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The BMW Method
Nothing is Very Expensive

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By BuildMWell
December 13, 2006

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That was the title of a technical paper I wrote for a power magazine back in 1989. The gist of my article was that a business must know the cost of doing nothing before they can figure out the value of doing anything.

It's funny, I was onto the BMW Method long before I figured out how I should use my knowledge for personal gain. I had not figured out that "The BuildMWell Company" was already doing business here in America in 1989. When I wrote that technical paper, I was trying to sell something to someone else. What I needed to do was to sell the BMW Method thing to myself. I needed to drink my own Kool Aid.

My paper used a typical industrial power plant as the background example. The plant burned fuel oil and natural gas to produce the steam that was needed for the plant's operation. I did a complete cost effective analysis to show that, at a given capacity, the cost of continuing to burn those fuels was very expensive. A change to coal would pay for itself in just a few years.

I received a telephone call several days after the article was published from a local textile business. They wanted me to visit their plant to go over their calculations based on the magazine article. I was glad to do it because there was a multi-million dollar equipment sale in the offing.

When I arrived, the Plant Engineer had essentially photocopied my paper and lined in his own capacity figures onto my various graphs, pulled the data forward to the final accounting sheet and totalled everything up. He had used my paper precisely as I had hoped a lot of power plant operators would use it. He had uncovered a real problem for his company.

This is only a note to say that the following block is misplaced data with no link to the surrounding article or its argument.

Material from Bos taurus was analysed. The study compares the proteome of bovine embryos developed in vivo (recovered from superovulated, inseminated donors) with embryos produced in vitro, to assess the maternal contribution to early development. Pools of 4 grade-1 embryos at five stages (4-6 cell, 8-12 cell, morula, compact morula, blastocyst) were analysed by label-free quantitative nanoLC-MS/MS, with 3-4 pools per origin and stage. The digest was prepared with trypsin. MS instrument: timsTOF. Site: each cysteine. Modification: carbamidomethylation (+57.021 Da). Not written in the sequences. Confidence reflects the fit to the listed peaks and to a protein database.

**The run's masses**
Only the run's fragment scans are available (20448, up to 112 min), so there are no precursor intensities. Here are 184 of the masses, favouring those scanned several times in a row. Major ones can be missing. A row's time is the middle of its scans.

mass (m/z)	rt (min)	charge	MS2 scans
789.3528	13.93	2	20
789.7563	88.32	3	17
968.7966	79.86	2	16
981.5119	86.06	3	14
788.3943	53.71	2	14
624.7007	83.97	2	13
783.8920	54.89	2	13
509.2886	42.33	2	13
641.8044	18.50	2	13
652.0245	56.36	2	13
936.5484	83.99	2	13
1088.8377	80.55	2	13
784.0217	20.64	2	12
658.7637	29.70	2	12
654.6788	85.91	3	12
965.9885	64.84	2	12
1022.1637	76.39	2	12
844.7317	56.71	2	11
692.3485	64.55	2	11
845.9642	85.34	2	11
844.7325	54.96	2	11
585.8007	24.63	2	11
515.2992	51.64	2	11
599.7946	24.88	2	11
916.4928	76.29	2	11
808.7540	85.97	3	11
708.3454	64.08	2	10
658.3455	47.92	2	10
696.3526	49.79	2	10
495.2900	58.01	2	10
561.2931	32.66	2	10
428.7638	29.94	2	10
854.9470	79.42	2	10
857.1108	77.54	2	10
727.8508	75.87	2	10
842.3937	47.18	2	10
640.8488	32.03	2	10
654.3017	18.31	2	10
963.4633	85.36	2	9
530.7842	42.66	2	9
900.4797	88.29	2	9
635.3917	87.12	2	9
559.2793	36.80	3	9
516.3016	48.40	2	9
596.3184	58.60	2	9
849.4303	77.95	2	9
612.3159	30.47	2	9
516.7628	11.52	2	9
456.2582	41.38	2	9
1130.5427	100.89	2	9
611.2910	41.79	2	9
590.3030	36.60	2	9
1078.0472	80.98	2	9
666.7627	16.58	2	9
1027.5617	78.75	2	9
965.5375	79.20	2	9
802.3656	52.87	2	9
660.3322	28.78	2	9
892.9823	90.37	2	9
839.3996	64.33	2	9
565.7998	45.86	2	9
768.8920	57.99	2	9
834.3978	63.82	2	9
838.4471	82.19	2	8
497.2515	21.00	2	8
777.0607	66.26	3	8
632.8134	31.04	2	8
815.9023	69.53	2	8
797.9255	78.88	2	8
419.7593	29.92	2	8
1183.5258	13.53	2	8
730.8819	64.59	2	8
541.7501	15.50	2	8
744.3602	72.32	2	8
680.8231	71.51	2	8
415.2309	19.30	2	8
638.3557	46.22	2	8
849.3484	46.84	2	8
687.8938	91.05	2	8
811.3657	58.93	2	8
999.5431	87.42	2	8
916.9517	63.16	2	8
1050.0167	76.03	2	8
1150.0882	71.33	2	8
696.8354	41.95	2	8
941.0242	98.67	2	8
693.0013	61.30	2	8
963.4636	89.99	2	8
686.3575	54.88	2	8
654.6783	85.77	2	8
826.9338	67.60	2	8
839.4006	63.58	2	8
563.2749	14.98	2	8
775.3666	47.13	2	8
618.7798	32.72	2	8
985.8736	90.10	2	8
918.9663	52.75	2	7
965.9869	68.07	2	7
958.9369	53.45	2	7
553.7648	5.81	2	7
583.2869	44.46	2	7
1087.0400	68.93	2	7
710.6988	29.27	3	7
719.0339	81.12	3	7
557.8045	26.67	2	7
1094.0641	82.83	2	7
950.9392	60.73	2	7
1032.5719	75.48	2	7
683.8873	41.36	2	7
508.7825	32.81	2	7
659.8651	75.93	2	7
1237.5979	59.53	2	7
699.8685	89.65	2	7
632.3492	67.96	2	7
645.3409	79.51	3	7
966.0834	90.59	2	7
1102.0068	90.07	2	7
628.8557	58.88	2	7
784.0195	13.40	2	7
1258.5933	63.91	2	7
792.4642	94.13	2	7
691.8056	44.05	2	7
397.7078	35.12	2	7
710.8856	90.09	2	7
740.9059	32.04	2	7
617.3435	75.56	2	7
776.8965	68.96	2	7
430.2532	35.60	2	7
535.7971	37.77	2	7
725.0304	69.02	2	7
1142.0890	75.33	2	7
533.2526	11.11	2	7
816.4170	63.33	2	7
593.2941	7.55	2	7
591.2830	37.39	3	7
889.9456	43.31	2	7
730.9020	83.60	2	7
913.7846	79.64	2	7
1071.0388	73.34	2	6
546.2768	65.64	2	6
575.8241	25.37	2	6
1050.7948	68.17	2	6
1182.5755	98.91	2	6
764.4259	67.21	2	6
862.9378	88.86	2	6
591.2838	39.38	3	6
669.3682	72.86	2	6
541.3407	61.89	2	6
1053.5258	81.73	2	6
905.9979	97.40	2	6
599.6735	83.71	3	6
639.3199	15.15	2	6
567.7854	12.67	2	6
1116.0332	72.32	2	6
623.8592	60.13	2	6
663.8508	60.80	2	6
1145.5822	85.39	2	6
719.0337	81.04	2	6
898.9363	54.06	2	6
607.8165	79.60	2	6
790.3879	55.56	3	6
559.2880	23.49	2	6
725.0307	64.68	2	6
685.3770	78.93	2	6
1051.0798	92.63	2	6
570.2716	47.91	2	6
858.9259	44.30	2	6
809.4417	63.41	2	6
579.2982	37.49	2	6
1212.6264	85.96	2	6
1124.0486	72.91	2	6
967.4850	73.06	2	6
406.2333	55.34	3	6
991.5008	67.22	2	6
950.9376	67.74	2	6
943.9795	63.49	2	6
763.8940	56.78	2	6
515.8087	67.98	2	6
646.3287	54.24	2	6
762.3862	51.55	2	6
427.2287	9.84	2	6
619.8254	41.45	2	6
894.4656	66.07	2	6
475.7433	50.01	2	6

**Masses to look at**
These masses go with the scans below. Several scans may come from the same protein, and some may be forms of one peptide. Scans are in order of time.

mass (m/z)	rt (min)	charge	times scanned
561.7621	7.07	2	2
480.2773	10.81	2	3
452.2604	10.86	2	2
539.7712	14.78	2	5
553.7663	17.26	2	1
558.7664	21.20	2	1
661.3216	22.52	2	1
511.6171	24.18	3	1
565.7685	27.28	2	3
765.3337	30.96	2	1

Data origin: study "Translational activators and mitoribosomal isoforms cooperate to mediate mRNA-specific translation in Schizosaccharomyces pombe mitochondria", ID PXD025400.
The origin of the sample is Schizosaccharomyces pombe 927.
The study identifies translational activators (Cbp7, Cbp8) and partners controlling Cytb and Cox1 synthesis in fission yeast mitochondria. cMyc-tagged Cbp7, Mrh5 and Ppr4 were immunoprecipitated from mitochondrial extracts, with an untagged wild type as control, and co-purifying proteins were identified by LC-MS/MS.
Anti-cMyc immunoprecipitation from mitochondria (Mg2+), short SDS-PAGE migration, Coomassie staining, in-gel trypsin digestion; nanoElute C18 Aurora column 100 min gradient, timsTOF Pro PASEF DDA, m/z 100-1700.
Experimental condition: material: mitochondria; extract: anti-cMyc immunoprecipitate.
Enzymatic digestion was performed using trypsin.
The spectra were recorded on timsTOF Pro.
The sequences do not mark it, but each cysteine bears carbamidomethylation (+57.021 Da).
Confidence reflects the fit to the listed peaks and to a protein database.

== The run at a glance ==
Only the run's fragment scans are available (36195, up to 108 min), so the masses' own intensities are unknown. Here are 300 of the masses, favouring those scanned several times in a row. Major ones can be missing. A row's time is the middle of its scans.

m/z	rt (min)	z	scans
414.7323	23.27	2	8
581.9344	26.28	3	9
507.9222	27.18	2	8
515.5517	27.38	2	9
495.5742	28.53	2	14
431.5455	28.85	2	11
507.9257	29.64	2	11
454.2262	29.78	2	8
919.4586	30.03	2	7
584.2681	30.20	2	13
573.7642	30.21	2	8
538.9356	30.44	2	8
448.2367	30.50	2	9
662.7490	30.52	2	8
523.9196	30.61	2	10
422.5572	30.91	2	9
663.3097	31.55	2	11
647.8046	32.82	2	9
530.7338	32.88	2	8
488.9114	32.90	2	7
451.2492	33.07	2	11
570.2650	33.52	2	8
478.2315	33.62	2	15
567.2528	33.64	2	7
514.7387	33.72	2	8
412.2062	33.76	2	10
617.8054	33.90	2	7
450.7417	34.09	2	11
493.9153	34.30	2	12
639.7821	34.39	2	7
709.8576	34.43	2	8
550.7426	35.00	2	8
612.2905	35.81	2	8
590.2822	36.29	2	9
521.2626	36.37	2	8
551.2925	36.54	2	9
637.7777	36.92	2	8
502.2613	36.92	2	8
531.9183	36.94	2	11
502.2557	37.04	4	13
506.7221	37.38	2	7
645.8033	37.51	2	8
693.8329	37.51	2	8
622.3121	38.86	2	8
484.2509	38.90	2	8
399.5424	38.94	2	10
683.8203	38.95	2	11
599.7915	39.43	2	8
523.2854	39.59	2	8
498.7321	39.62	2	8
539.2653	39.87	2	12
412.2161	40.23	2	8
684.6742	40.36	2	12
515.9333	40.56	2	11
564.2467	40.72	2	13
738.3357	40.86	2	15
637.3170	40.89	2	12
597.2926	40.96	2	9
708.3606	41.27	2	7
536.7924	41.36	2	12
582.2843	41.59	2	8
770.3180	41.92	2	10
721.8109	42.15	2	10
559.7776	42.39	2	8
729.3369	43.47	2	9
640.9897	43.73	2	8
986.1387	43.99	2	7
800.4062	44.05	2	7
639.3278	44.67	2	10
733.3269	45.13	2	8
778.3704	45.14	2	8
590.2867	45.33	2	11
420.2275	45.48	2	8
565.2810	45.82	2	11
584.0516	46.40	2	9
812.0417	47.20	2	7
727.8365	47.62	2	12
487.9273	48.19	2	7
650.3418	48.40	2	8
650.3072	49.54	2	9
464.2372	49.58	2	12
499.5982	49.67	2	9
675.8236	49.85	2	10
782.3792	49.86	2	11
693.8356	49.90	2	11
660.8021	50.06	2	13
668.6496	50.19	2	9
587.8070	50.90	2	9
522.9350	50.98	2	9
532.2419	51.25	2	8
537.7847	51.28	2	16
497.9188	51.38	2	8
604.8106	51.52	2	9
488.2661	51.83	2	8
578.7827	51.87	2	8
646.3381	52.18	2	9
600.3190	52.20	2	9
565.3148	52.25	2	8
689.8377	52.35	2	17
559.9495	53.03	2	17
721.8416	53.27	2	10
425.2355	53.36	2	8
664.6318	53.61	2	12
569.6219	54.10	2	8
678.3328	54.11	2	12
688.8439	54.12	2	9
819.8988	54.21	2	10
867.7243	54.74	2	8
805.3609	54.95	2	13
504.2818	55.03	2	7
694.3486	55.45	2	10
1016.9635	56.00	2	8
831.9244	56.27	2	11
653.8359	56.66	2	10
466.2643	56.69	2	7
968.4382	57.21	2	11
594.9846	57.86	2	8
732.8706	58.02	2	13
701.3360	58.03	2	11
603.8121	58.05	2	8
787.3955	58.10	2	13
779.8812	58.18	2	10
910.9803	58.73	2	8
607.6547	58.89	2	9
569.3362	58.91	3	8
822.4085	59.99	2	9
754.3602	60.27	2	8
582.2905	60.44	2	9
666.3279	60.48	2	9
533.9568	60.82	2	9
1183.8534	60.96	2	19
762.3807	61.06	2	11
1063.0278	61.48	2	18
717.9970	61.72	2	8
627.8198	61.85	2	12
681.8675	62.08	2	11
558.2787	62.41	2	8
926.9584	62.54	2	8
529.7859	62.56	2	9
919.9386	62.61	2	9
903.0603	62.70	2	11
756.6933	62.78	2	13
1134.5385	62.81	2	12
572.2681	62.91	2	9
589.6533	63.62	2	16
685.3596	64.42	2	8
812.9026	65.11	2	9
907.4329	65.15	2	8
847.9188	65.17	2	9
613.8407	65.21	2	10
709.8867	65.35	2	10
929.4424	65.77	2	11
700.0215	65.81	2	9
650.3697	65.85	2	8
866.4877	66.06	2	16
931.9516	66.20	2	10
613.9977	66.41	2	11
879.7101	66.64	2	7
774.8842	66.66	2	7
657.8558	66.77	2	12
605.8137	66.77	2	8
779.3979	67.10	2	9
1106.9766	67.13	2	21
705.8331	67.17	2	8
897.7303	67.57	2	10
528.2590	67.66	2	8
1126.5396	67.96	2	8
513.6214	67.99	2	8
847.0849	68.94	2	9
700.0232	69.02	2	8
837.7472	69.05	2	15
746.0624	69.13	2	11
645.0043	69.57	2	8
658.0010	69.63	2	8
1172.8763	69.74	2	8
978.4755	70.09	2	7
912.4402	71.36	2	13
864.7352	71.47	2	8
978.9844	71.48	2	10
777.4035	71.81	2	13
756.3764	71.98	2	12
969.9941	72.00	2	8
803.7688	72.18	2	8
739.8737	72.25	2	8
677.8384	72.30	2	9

I went over his calculations and gave him some back-up data to support the charts I had used in the paper. Overall, he had done the math correctly. The conclusion was, his company had been wasting a lot of money for a many years because they failed to understand the cost of doing nothing. Sure enough, we proved that nothing was very expensive for Pharr Yarns. They needed to buy a new coal fired power boiler ASAP. Management took my paper, went to the bank and borrowed the millions needed to buy a new power boiler.

It was five years later that I figured out I needed to take my own good advice. We are all guilty of falling into the trap of thinking that the status quo is good enough because it is what got us to where we are today. But, the key is to never allow ourselves to fall for that Catch-22. If you are standing still, you are actually backing up because of the way our free enterprise system is designed. To stay ahead of the game, we must always be moving forward AND moving at a rate that is above average.

Have I persuaded you that "Nothing is very expensive?" Think again, because doing nothing may actually be the most cost effective thing for you at any point in time. In our business, if you already own the best potential performers, the best thing to do is to sit tight and just relax. Rest on your laurels and just cool it, my friend. As someone so eloquently put it, "Don't just do something, sit there!"

The BMW Method is about understanding all of this. As you can tell from my little story, I wrote a technical paper on the BMW Method and still missed the connection to my personal situation.